Single barrels yield distinctive flavors; most bourbons are blends from 50–80 different sources for a consistent taste. Holiday gift-givers seek out special items like single-barrel bourbon or single-malt scotch, and Zipp’s has added scotch and bourbon tastings to the wine samplings that liquor stores more commonly offer.
For parties, liquor shoppers tend toward brandy or clear spirits such as vodka, rum or gin, but Anderson said he has observed in recent years a steady increase in sales of tequila and margarita mix for New Year’s Eve. Whether it’s just a trend or a sign of climate change, he couldn’t say.
A more general trend is “quality over quantity,” Anderson said. Even college student customers — famous for reversing that formula — are becoming more discriminating. Anderson speculated that years of “drink responsibly” may have led people to drink less of higher-priced beverages.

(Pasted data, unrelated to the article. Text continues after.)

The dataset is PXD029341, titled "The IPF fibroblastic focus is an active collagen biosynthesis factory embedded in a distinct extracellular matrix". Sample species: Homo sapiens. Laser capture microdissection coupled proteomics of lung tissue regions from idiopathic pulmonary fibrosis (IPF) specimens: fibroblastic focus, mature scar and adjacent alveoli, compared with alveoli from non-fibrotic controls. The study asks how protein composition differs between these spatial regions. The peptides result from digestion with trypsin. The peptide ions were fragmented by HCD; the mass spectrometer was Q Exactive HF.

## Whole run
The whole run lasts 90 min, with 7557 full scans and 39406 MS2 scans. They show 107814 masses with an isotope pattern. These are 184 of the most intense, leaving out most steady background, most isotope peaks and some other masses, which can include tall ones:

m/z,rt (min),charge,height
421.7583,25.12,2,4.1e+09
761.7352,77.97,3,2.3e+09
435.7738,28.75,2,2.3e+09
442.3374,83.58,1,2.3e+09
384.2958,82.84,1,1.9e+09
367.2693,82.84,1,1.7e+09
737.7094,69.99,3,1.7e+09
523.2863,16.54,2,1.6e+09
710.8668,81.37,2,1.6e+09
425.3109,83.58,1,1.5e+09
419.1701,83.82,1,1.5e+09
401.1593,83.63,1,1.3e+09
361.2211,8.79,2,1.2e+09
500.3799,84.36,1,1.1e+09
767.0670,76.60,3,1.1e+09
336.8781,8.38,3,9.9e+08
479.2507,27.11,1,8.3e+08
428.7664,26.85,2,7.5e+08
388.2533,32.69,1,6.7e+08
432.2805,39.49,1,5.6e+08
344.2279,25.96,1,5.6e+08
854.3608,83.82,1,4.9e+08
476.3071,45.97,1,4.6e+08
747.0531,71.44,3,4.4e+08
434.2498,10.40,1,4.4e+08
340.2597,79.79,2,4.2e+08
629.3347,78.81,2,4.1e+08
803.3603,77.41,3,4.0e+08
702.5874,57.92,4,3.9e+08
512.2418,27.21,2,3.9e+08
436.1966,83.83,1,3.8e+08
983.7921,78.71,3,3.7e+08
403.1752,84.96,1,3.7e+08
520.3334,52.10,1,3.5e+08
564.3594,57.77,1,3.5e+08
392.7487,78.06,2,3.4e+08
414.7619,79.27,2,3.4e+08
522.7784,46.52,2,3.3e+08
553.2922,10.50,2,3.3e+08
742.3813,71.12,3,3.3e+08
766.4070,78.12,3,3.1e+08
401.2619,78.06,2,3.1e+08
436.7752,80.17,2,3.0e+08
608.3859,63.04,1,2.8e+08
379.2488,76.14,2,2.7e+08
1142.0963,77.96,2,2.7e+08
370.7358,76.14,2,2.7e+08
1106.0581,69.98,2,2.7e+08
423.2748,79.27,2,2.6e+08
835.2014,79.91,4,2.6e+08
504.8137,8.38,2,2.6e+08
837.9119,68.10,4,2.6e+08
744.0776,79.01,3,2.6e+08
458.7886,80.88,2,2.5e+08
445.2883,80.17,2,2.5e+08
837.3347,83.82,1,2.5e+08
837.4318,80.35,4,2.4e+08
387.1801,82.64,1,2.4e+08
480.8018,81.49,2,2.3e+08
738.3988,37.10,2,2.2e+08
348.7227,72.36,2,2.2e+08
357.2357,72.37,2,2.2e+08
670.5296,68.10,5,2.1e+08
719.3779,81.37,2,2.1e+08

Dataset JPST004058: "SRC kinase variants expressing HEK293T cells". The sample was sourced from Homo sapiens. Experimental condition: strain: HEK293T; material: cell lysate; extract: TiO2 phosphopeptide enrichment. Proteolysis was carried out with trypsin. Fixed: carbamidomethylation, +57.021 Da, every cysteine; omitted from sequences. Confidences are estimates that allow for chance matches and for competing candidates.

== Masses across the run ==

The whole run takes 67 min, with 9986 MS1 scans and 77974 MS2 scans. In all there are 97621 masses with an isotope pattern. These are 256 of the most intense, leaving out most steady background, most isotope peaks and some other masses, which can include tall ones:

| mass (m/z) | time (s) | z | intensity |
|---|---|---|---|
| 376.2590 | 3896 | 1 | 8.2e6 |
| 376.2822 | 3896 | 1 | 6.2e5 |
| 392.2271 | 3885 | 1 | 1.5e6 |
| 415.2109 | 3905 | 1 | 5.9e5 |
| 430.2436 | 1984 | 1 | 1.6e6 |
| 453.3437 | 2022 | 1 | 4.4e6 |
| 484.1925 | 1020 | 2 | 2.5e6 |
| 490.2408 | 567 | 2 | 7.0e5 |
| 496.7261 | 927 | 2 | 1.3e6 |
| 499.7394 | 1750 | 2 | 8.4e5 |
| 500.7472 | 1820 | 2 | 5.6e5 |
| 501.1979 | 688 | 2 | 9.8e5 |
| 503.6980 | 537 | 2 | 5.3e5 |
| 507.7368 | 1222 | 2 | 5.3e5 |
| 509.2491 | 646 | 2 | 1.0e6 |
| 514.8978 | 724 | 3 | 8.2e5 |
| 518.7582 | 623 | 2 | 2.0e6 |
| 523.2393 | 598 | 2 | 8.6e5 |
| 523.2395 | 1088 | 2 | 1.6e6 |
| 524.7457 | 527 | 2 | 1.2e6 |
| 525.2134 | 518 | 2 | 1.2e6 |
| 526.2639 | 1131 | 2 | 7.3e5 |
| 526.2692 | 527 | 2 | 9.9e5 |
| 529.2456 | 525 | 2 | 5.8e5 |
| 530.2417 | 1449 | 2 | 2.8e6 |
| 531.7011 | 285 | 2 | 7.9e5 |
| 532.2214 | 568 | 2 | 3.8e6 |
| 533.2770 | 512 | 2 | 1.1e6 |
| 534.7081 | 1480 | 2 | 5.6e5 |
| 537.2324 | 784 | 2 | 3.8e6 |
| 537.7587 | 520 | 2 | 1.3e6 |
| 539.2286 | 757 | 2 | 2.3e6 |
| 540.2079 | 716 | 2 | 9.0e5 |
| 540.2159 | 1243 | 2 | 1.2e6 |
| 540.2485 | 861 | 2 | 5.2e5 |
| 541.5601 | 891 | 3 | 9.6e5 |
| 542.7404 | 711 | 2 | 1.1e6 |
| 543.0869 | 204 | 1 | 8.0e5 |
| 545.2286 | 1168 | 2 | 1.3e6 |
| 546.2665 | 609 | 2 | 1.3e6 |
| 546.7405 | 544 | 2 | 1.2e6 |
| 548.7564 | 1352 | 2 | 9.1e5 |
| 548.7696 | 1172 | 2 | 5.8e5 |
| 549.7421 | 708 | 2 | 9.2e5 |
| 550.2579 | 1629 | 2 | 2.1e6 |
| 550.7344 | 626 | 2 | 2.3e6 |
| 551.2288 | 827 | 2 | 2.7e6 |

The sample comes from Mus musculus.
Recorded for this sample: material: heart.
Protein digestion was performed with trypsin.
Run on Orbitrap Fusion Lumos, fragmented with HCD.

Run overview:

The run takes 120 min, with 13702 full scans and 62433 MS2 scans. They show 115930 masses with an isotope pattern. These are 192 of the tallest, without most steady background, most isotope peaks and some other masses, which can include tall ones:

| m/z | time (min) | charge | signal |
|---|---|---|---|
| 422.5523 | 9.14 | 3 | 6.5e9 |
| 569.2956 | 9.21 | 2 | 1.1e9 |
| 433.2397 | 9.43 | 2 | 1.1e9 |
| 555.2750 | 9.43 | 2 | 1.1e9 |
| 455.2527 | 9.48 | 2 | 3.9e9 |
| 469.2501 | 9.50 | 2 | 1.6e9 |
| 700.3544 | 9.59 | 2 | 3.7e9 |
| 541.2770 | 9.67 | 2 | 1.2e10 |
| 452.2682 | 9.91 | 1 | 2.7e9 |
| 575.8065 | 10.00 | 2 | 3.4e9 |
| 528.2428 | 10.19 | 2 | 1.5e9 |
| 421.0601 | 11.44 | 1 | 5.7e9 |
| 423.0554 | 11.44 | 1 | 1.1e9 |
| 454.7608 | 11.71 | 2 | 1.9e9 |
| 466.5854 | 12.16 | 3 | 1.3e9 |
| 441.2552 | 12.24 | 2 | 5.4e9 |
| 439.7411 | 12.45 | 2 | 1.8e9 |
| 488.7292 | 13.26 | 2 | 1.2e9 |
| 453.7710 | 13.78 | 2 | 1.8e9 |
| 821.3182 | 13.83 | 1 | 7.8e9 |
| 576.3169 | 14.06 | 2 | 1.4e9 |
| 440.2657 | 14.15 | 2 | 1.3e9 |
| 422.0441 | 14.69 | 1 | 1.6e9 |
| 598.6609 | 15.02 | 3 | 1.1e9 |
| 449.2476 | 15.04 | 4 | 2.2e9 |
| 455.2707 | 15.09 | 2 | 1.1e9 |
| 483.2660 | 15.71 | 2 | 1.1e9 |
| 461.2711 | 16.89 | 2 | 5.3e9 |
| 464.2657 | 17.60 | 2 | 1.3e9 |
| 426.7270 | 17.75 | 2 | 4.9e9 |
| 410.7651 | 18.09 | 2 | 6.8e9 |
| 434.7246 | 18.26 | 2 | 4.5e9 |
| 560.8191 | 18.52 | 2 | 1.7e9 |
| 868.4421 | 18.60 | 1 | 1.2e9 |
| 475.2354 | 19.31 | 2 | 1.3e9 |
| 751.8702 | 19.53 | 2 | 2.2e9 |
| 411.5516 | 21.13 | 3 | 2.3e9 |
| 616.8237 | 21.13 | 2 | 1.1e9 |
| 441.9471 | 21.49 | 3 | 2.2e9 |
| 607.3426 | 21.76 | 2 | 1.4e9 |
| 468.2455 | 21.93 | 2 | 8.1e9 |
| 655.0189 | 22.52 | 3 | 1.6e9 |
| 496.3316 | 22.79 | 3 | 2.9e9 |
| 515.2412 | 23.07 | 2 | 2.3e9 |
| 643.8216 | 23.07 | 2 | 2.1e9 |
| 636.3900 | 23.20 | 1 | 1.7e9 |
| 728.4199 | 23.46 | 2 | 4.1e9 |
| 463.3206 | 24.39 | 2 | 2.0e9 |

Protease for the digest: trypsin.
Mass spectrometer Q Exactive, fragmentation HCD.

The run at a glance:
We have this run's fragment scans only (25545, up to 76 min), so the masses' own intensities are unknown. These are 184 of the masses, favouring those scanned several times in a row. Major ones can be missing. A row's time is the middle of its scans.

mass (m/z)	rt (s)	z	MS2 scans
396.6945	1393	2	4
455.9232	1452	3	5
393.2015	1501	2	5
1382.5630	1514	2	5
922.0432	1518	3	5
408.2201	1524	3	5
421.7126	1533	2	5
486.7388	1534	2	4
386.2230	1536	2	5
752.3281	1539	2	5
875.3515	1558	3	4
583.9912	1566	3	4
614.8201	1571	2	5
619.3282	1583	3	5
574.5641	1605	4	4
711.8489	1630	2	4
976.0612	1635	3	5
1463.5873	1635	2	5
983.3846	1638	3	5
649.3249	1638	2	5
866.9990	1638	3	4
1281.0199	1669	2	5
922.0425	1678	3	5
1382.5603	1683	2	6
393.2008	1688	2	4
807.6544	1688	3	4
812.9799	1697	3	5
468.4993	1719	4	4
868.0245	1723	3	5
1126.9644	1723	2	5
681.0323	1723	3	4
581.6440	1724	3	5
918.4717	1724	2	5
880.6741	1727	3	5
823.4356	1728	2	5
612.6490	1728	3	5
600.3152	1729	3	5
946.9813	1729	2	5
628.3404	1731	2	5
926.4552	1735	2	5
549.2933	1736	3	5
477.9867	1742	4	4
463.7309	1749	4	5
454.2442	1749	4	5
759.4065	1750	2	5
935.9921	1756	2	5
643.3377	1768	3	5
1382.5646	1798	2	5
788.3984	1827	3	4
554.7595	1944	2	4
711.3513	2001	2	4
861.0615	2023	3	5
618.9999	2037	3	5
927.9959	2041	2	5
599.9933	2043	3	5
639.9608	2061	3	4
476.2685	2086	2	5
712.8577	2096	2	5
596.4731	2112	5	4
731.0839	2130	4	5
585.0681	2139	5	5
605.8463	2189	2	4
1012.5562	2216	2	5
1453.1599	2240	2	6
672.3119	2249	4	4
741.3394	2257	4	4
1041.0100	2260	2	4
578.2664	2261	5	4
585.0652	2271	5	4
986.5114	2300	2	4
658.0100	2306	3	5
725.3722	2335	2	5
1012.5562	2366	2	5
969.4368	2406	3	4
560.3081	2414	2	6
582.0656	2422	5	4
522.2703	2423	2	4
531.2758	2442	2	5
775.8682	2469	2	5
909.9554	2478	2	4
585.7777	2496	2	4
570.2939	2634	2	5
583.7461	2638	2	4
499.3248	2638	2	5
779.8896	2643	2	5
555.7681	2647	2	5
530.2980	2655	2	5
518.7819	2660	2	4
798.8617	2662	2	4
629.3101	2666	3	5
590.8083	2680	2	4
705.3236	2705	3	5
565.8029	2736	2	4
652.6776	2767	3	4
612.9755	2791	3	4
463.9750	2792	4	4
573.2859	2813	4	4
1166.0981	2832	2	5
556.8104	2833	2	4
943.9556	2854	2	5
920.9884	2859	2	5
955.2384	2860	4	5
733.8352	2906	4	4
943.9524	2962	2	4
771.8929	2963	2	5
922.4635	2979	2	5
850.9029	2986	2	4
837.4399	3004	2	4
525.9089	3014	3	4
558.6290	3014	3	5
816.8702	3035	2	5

Beer drinkers have broadened their tastes as well. Anderson said he brought beer to Thanksgiving dinner this year: amber ale to accompany an appetizer, Belgian Saison with the turkey, and a fruity Lambic style beer for dessert.
As for the traditional winter drinks — your hot toddies and buttered rums — you don’t see so much of them anymore, said Jim Forsland of Sharrett’s Liquors, 2389 University Ave. W. “In this day and age, if people like their gin and tonics, they’ll drink those,” he said. The exception may be the Tom and Jerry batter, mixed with hot water and rum or brandy — or in Forsland’s case, both, but “you don’t need more than one,” he said of the slow-sipping drink.
“Nothing gets a party going more than when you offer a glass of sparkling wine,” said Terrence French, wine consultant at Surdyk’s Liquor and Cheese Shop, 303 E. Hennepin Ave. New Year’s Eve is the biggest time of the year for champagne and sparkling wines.